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Is this something that concerns you?
Yes. I'm mostly in the heat camp, but the power usage is very worrisome as well. 400+watts for a GPU is redonkulous! Yes, I want high performance, but at these power levels? Gonna have to pass. NVidia, AMD and Intel all need to go back the drawing board and cut power usage by 65%.
 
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What I see likely to happen if enough people complain is NVidia, AMD and Intel making a "gentlemen's agreement" and hard-capping GPU power to 225W or less for new GPUS, without any possibility of increasing it in any way on the user side.

Or worse, the European Union could be mandating some ridiculously low maximum total power consumption for personal computers (and built-in means to enforce it), perhaps using energy crisis or climate change as an excuse, and other regions to quickly follow suit.
 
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Where going back from the old fermi days and starting all over again lol
 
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Not really an issue for me on the CPU side since in gaming the power difference between CPUs isn't much, and in tasks where the power is used in my case the tasks would get done so quick I don't think the high power would be an issue for me.

GPU power does matter to me though. My PSU is "only" 600w which means I probably can't use current or next-gen high end cards unless they under volt really well.
 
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Exactly, I prefer to tinker around with PC hardware, getting the best balance between FPS, Efficiency, Thermal and Noise out of them instead of being locked out of the tuning part.

Even when I build PC for friends, I often overclock/undervolt their PC (CPU-RAM-GPU), gotta put my 25-year PC building experience to good use :D. Right now there are so many tools to tune your hardware however you want, it's kinda a waste to run your PC at stock.
I see where you're coming from, and I sort of agree-disagree. :ohwell: I mean, I see the benefits of undervolting, but to do that, you first have to configure your cooling and PSU size around the normal power consumption of your components. You first have to turn your PC on at stock to even start the undervolting process. If your PSU and cooling can handle it, you might as well just leave things at stock.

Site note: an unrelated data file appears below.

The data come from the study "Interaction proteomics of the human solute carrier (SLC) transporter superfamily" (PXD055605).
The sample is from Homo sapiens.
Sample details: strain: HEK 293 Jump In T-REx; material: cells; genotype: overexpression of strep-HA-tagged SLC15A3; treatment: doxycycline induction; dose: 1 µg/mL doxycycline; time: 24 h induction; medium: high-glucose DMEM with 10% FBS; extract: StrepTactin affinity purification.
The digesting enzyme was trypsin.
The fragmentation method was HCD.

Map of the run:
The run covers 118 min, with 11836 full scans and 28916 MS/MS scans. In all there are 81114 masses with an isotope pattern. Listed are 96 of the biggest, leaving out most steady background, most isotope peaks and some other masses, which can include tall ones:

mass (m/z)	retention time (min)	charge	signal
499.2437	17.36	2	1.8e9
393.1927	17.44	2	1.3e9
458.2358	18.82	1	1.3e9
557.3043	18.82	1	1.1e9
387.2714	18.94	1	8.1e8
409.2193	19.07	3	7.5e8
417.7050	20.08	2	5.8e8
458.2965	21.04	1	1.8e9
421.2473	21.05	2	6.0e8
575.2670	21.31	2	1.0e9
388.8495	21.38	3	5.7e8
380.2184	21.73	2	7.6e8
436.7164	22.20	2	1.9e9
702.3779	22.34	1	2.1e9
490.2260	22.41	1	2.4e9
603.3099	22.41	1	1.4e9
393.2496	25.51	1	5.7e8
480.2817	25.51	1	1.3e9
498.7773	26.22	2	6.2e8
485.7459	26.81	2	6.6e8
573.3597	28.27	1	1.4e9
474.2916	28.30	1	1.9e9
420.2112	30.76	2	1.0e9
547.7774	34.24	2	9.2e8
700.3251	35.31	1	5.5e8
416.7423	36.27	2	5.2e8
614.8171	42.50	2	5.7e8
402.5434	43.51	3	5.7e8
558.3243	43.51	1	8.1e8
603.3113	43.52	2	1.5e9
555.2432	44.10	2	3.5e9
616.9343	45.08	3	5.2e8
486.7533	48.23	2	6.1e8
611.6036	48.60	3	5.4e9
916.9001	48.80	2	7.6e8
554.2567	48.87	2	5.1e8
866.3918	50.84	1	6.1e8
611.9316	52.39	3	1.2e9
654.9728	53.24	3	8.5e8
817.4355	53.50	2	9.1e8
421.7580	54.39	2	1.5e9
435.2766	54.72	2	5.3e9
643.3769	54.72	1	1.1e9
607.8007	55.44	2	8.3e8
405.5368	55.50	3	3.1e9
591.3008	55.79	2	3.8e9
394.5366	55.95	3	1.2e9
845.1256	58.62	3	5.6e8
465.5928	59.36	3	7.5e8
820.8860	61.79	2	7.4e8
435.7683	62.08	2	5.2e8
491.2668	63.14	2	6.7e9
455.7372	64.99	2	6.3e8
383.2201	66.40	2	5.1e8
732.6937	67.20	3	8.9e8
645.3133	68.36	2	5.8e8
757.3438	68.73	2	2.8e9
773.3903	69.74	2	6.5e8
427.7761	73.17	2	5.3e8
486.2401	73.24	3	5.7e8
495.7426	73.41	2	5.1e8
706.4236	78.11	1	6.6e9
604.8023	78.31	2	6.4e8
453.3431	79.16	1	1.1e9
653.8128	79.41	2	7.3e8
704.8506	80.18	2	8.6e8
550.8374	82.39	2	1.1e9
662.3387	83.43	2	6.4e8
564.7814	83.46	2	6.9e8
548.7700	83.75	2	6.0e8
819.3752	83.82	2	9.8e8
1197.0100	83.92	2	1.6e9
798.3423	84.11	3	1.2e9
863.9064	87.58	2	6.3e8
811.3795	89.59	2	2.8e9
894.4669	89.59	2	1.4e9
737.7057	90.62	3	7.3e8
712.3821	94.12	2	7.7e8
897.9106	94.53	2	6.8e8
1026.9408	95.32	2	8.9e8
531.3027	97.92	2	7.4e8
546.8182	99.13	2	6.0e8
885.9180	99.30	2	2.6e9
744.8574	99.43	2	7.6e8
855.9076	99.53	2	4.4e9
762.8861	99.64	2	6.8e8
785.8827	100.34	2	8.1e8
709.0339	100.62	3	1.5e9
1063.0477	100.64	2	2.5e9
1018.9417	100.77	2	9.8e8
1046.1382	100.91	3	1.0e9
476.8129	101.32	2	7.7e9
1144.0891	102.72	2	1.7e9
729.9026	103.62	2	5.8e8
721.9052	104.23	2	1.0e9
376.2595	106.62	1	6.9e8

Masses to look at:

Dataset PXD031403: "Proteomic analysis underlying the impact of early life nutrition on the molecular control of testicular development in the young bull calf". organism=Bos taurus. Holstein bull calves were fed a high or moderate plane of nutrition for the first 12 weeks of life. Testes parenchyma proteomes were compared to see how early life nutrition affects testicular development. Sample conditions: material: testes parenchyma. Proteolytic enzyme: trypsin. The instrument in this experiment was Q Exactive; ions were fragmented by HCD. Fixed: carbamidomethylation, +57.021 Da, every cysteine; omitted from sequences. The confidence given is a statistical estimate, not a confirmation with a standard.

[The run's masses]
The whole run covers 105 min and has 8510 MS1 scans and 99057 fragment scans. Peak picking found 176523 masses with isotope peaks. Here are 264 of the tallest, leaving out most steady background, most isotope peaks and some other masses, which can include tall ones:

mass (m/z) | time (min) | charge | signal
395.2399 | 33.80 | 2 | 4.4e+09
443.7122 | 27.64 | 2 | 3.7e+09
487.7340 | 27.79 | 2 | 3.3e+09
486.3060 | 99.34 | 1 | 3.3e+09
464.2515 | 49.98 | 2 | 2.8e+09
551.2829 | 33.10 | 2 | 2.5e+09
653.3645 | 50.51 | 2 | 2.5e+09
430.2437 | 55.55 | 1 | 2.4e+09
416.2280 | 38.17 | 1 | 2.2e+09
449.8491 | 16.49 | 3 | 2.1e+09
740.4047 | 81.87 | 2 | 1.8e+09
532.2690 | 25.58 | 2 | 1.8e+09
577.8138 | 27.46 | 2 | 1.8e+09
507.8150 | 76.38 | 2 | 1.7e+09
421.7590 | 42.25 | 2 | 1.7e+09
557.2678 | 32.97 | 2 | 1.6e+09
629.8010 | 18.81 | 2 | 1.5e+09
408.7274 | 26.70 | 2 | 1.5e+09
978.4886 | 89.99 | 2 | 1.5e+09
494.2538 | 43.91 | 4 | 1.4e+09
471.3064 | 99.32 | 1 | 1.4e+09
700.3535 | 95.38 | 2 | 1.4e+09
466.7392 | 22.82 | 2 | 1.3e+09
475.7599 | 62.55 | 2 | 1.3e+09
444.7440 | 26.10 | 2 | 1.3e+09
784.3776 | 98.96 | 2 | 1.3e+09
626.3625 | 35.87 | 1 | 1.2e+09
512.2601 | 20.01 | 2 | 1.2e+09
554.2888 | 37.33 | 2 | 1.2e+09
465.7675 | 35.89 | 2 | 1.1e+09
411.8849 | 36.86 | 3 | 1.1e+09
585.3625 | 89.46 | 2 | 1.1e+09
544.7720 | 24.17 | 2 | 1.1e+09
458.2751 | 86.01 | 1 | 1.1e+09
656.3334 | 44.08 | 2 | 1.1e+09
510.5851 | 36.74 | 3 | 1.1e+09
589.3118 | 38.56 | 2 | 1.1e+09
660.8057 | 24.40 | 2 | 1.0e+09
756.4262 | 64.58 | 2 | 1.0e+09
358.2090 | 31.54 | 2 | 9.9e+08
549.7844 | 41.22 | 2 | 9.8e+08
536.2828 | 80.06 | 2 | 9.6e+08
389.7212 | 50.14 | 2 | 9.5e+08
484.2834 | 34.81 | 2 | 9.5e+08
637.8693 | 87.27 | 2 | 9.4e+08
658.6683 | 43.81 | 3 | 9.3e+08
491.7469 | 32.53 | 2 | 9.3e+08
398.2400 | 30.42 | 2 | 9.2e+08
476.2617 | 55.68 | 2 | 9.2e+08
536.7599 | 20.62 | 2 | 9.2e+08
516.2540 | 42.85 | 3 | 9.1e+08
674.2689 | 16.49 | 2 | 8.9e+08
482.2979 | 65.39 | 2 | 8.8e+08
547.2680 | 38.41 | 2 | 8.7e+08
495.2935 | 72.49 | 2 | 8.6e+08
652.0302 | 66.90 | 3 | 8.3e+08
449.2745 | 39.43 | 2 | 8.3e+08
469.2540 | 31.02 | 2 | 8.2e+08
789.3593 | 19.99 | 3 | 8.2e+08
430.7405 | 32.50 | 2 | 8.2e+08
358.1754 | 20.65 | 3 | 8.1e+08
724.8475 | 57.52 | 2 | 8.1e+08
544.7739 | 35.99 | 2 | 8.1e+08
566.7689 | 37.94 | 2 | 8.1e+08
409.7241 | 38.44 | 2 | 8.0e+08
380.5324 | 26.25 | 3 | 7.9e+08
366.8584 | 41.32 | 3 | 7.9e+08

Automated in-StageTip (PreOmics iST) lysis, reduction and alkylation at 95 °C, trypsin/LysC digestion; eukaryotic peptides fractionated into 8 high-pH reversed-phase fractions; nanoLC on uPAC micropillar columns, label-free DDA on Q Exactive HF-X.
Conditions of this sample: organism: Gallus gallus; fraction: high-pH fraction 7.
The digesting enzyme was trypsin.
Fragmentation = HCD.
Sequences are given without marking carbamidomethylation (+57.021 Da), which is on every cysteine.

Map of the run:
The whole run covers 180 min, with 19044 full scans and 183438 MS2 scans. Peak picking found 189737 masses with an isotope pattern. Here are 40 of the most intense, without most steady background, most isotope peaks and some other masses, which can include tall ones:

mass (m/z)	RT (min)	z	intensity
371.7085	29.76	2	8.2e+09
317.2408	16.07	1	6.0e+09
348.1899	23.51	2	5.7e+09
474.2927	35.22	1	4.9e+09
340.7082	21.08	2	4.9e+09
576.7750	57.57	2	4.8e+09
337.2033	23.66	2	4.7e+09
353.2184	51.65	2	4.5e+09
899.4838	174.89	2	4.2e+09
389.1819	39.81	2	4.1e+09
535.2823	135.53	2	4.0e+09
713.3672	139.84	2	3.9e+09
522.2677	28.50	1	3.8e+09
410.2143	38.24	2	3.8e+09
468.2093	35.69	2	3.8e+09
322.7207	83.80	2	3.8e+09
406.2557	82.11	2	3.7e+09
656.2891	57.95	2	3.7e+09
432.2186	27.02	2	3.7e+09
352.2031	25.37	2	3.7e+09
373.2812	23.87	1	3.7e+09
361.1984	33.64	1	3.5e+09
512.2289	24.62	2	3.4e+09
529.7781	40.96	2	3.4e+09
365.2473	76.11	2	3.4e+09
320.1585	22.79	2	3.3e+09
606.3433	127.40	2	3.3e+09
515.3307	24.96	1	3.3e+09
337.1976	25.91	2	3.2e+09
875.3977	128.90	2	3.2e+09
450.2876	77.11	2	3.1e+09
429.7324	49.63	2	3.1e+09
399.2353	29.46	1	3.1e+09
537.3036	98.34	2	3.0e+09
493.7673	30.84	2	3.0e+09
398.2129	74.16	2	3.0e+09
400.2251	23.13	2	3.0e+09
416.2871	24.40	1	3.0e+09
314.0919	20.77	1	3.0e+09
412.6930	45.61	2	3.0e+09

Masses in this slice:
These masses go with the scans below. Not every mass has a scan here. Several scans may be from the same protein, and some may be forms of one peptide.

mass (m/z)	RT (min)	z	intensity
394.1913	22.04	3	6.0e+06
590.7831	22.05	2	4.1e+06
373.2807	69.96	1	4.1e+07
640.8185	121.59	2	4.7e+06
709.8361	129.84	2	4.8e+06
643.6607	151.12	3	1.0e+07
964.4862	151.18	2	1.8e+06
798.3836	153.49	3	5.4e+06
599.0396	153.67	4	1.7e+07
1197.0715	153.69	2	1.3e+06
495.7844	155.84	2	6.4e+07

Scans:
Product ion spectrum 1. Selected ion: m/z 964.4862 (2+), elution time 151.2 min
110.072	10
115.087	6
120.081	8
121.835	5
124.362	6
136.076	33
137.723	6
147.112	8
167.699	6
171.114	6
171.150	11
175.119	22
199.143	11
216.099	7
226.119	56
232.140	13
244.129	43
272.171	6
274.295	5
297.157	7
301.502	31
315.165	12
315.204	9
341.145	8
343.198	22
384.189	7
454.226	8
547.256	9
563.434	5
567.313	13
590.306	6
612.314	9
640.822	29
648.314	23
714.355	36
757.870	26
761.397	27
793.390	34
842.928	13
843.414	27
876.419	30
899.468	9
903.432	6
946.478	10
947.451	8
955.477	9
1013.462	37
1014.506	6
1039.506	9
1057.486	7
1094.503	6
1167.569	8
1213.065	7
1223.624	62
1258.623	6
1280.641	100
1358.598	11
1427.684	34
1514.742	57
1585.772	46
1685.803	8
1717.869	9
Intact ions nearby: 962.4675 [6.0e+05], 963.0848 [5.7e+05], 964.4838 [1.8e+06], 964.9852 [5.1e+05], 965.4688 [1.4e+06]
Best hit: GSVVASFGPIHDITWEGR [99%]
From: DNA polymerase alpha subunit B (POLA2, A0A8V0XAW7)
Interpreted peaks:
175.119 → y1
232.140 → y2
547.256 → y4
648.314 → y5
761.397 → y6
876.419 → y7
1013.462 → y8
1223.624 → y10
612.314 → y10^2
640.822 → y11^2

My real problem is that a big chunky GPU with a hundred power connectors is a big chunky GPU with a hundred power connectors whether you undervolt it or not. I don't like big chunky things (except for food and the rear side of women).

Overclocking on the other hand, is completely useless nowadays, imo. I could see the point in it 10-20 years ago when everything ran at fixed clocks and the only differentiating factor among components was clock speed. These days, you have such aggressive turbo algorithms out of the box, that overclocking will only give you a marginal, if any, benefit. You can also lose your single-threaded boost bins on your CPU if you overclock it, which is a waste.
 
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Overclocking on the other hand, is completely useless nowadays, imo. I could see the point in it 10-20 years ago when everything ran at fixed clocks and the only differentiating factor among components was clock speed. These days, you have such aggressive turbo algorithms out of the box, that overclocking will only give you a marginal, if any, benefit. You can also lose your single-threaded boost bins on your CPU if your overclock it, which is a waste.

If you just do it TPU review-style with fixed voltages and a fixed all-core turbo ratio, it's obvious that you will lose single-thread boost performance, but this is a quick-and-fast dumb overclock.

It's also possible to tune load turbo ratios more precisely and to use adaptive voltages so that you can have measurable gains in single- and few-threads loads, but of course this requires more work.
 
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If you just do it TPU review-style with fixed voltages and a fixed all-core turbo ratio, it's obvious that you will lose single-thread boost performance, but this is a quick-and-fast dumb overclock.

It's also possible to tune load turbo ratios more precisely and to use adaptive voltages so that you can have measurable gains in single- and few-threads loads, but of course this requires more work.
But even then, the results are marginal. I don't think you can get more than 10% out of any modern component, which is something you'll never notice in real life programs.
 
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It's debatable whether 10% or even 5% (more realistically with air cooling) is something you'll never notice or care about. Often users choose one component over the other for performance differences smaller than this.

I'm just happy knowing that my 12700K can now have the same or better P-core frequencies than the 12900K at all load conditions.